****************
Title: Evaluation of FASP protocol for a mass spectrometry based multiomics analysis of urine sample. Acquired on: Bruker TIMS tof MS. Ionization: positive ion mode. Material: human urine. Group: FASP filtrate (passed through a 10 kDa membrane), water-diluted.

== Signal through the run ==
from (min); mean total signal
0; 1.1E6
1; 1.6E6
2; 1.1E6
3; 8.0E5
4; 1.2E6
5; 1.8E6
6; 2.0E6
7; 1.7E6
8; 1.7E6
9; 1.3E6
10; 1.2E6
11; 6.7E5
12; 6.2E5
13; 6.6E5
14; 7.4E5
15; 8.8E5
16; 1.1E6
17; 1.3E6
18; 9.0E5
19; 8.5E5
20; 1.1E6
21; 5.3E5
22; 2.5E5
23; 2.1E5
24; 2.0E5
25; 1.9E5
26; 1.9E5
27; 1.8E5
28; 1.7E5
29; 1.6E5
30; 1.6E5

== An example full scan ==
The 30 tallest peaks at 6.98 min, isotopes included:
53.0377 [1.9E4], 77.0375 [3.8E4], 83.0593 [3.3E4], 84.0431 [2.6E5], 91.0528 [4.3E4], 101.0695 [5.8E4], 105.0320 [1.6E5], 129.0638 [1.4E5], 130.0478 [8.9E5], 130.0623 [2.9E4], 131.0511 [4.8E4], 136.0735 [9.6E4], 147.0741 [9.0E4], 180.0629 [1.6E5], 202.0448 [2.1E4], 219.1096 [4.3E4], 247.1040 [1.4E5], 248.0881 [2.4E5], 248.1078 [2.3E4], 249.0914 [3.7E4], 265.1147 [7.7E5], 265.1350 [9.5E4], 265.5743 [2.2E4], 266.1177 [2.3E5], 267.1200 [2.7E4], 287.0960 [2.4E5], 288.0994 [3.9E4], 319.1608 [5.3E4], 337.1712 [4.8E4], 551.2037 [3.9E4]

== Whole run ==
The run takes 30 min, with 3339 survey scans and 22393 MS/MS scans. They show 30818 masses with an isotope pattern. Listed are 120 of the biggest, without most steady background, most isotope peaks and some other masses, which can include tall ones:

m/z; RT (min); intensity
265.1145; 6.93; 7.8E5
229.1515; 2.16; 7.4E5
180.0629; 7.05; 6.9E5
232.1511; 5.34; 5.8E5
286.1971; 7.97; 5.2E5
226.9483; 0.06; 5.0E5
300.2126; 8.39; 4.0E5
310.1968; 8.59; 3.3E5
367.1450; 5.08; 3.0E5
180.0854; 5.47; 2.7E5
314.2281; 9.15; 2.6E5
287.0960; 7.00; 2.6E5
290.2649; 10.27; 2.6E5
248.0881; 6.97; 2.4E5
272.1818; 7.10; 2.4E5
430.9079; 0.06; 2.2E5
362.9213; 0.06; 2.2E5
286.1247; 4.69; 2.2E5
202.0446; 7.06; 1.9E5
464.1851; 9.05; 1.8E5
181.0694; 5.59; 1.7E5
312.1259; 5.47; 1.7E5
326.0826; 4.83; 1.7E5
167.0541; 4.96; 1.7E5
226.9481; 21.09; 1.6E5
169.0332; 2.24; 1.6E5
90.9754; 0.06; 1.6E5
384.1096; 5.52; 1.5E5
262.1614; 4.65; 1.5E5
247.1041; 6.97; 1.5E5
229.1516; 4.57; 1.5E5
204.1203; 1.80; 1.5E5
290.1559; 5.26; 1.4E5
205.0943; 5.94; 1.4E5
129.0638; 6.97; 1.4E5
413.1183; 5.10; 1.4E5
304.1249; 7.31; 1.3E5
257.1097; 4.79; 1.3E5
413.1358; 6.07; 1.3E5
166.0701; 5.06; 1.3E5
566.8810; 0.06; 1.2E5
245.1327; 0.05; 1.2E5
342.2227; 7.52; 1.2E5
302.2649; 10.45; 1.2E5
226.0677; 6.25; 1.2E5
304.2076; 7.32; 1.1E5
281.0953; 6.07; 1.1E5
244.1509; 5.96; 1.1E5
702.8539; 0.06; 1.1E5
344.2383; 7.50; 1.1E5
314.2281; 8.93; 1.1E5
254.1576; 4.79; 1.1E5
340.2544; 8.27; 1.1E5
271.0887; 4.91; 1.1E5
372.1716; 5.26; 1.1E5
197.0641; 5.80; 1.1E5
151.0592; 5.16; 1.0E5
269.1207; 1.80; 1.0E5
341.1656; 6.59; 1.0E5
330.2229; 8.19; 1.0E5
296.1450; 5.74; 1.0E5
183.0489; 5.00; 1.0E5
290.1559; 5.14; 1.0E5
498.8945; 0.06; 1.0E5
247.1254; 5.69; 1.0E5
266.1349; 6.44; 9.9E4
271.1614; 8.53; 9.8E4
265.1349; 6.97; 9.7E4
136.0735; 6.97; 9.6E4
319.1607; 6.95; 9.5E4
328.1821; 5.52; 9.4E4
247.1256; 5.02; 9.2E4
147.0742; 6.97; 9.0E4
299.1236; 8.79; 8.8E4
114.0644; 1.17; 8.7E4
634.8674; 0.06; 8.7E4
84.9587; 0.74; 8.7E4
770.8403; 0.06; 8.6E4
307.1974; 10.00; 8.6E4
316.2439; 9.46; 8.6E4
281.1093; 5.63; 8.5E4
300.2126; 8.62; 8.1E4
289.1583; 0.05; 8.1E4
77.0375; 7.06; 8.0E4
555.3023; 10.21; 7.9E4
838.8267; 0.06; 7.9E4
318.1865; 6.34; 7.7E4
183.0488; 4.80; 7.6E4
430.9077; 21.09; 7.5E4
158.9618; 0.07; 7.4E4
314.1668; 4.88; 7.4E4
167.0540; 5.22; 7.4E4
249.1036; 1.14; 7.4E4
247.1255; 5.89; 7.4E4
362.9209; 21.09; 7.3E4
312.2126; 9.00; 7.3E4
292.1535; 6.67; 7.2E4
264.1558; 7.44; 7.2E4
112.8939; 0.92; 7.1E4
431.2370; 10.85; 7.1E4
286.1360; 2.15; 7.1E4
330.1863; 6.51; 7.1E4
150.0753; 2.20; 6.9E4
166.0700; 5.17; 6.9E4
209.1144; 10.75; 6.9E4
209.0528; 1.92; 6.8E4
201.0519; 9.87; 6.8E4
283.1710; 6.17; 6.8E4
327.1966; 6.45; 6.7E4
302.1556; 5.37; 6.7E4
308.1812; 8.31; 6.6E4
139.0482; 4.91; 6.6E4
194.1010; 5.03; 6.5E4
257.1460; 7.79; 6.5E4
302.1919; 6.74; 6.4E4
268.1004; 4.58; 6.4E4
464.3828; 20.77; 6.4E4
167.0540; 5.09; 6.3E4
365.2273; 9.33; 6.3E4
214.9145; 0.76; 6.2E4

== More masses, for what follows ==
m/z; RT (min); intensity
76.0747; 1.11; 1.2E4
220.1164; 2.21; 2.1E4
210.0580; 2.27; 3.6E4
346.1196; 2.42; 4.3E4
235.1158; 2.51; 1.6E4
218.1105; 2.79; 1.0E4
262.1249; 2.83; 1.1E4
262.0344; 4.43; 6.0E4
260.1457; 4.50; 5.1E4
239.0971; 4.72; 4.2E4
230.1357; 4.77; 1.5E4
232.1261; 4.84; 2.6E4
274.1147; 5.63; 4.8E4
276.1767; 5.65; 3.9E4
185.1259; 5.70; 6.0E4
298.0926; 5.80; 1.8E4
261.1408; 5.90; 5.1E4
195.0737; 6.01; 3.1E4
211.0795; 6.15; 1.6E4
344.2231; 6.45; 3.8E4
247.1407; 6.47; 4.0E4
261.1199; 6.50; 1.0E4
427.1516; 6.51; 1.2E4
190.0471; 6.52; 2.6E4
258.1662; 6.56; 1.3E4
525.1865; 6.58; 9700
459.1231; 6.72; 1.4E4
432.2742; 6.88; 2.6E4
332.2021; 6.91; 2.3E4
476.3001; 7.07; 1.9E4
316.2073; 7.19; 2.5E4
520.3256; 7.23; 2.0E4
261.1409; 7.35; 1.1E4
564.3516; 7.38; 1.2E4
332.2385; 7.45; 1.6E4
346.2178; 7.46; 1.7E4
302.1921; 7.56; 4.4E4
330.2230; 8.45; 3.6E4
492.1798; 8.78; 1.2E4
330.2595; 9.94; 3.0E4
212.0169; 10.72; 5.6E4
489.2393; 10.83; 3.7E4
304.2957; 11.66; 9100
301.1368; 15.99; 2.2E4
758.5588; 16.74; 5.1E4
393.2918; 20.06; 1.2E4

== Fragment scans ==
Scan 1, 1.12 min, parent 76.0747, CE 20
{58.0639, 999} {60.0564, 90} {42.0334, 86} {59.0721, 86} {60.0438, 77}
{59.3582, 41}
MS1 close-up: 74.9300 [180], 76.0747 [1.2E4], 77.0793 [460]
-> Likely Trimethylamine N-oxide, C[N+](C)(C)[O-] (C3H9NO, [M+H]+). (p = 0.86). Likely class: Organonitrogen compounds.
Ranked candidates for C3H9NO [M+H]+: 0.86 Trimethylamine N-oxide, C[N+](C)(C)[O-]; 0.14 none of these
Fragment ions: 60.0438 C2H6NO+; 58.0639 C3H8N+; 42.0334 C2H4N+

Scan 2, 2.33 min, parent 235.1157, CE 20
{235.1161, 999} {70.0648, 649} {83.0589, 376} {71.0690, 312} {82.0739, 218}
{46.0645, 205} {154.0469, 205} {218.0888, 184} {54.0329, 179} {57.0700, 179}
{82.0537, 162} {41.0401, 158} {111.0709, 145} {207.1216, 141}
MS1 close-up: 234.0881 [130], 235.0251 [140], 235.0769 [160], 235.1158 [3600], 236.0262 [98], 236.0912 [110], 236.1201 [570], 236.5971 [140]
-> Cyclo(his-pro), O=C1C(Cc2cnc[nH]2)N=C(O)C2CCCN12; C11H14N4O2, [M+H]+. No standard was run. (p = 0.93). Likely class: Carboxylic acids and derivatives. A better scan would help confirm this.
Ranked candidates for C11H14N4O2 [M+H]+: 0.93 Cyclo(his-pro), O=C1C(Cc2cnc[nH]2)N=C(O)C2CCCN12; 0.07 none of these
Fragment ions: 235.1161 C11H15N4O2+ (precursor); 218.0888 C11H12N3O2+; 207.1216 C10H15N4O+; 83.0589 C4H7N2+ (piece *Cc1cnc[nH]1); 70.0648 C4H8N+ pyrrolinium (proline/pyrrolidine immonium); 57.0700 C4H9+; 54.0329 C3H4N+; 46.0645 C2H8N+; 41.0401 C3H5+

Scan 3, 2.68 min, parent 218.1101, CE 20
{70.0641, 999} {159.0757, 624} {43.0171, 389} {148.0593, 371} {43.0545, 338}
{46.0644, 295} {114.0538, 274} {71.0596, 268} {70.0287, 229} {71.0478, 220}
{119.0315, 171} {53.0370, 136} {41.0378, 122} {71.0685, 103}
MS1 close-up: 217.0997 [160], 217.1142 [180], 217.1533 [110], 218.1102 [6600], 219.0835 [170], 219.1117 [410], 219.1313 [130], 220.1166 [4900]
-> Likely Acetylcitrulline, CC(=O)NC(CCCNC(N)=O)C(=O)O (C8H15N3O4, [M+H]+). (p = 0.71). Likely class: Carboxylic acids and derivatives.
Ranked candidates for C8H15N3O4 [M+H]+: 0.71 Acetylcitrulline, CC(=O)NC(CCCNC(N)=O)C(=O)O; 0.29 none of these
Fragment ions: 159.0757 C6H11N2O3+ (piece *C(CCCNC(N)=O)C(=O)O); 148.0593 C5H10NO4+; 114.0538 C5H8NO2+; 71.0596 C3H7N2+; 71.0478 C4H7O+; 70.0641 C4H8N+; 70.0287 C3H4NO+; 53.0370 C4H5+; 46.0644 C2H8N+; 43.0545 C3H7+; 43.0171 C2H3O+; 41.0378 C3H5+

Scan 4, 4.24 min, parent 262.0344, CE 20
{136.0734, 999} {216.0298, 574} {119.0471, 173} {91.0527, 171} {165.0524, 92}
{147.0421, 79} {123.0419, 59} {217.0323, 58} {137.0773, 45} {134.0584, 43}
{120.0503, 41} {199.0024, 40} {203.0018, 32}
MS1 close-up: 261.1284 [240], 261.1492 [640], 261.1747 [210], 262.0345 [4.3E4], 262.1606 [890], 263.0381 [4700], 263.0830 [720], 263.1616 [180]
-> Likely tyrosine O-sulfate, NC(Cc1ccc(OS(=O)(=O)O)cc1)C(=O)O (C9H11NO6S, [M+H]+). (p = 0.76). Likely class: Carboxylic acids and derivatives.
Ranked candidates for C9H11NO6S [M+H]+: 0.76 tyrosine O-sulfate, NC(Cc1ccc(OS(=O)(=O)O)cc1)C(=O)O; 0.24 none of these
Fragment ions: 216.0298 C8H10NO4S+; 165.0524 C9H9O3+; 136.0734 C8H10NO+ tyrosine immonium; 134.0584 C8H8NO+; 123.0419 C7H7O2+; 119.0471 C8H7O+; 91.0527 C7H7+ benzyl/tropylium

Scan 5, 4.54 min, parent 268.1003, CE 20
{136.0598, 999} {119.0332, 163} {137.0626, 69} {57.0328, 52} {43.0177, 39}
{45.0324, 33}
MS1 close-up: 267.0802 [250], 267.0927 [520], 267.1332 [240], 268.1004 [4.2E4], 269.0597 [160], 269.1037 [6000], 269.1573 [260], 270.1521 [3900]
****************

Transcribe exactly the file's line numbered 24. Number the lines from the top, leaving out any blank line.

20; 1.1E6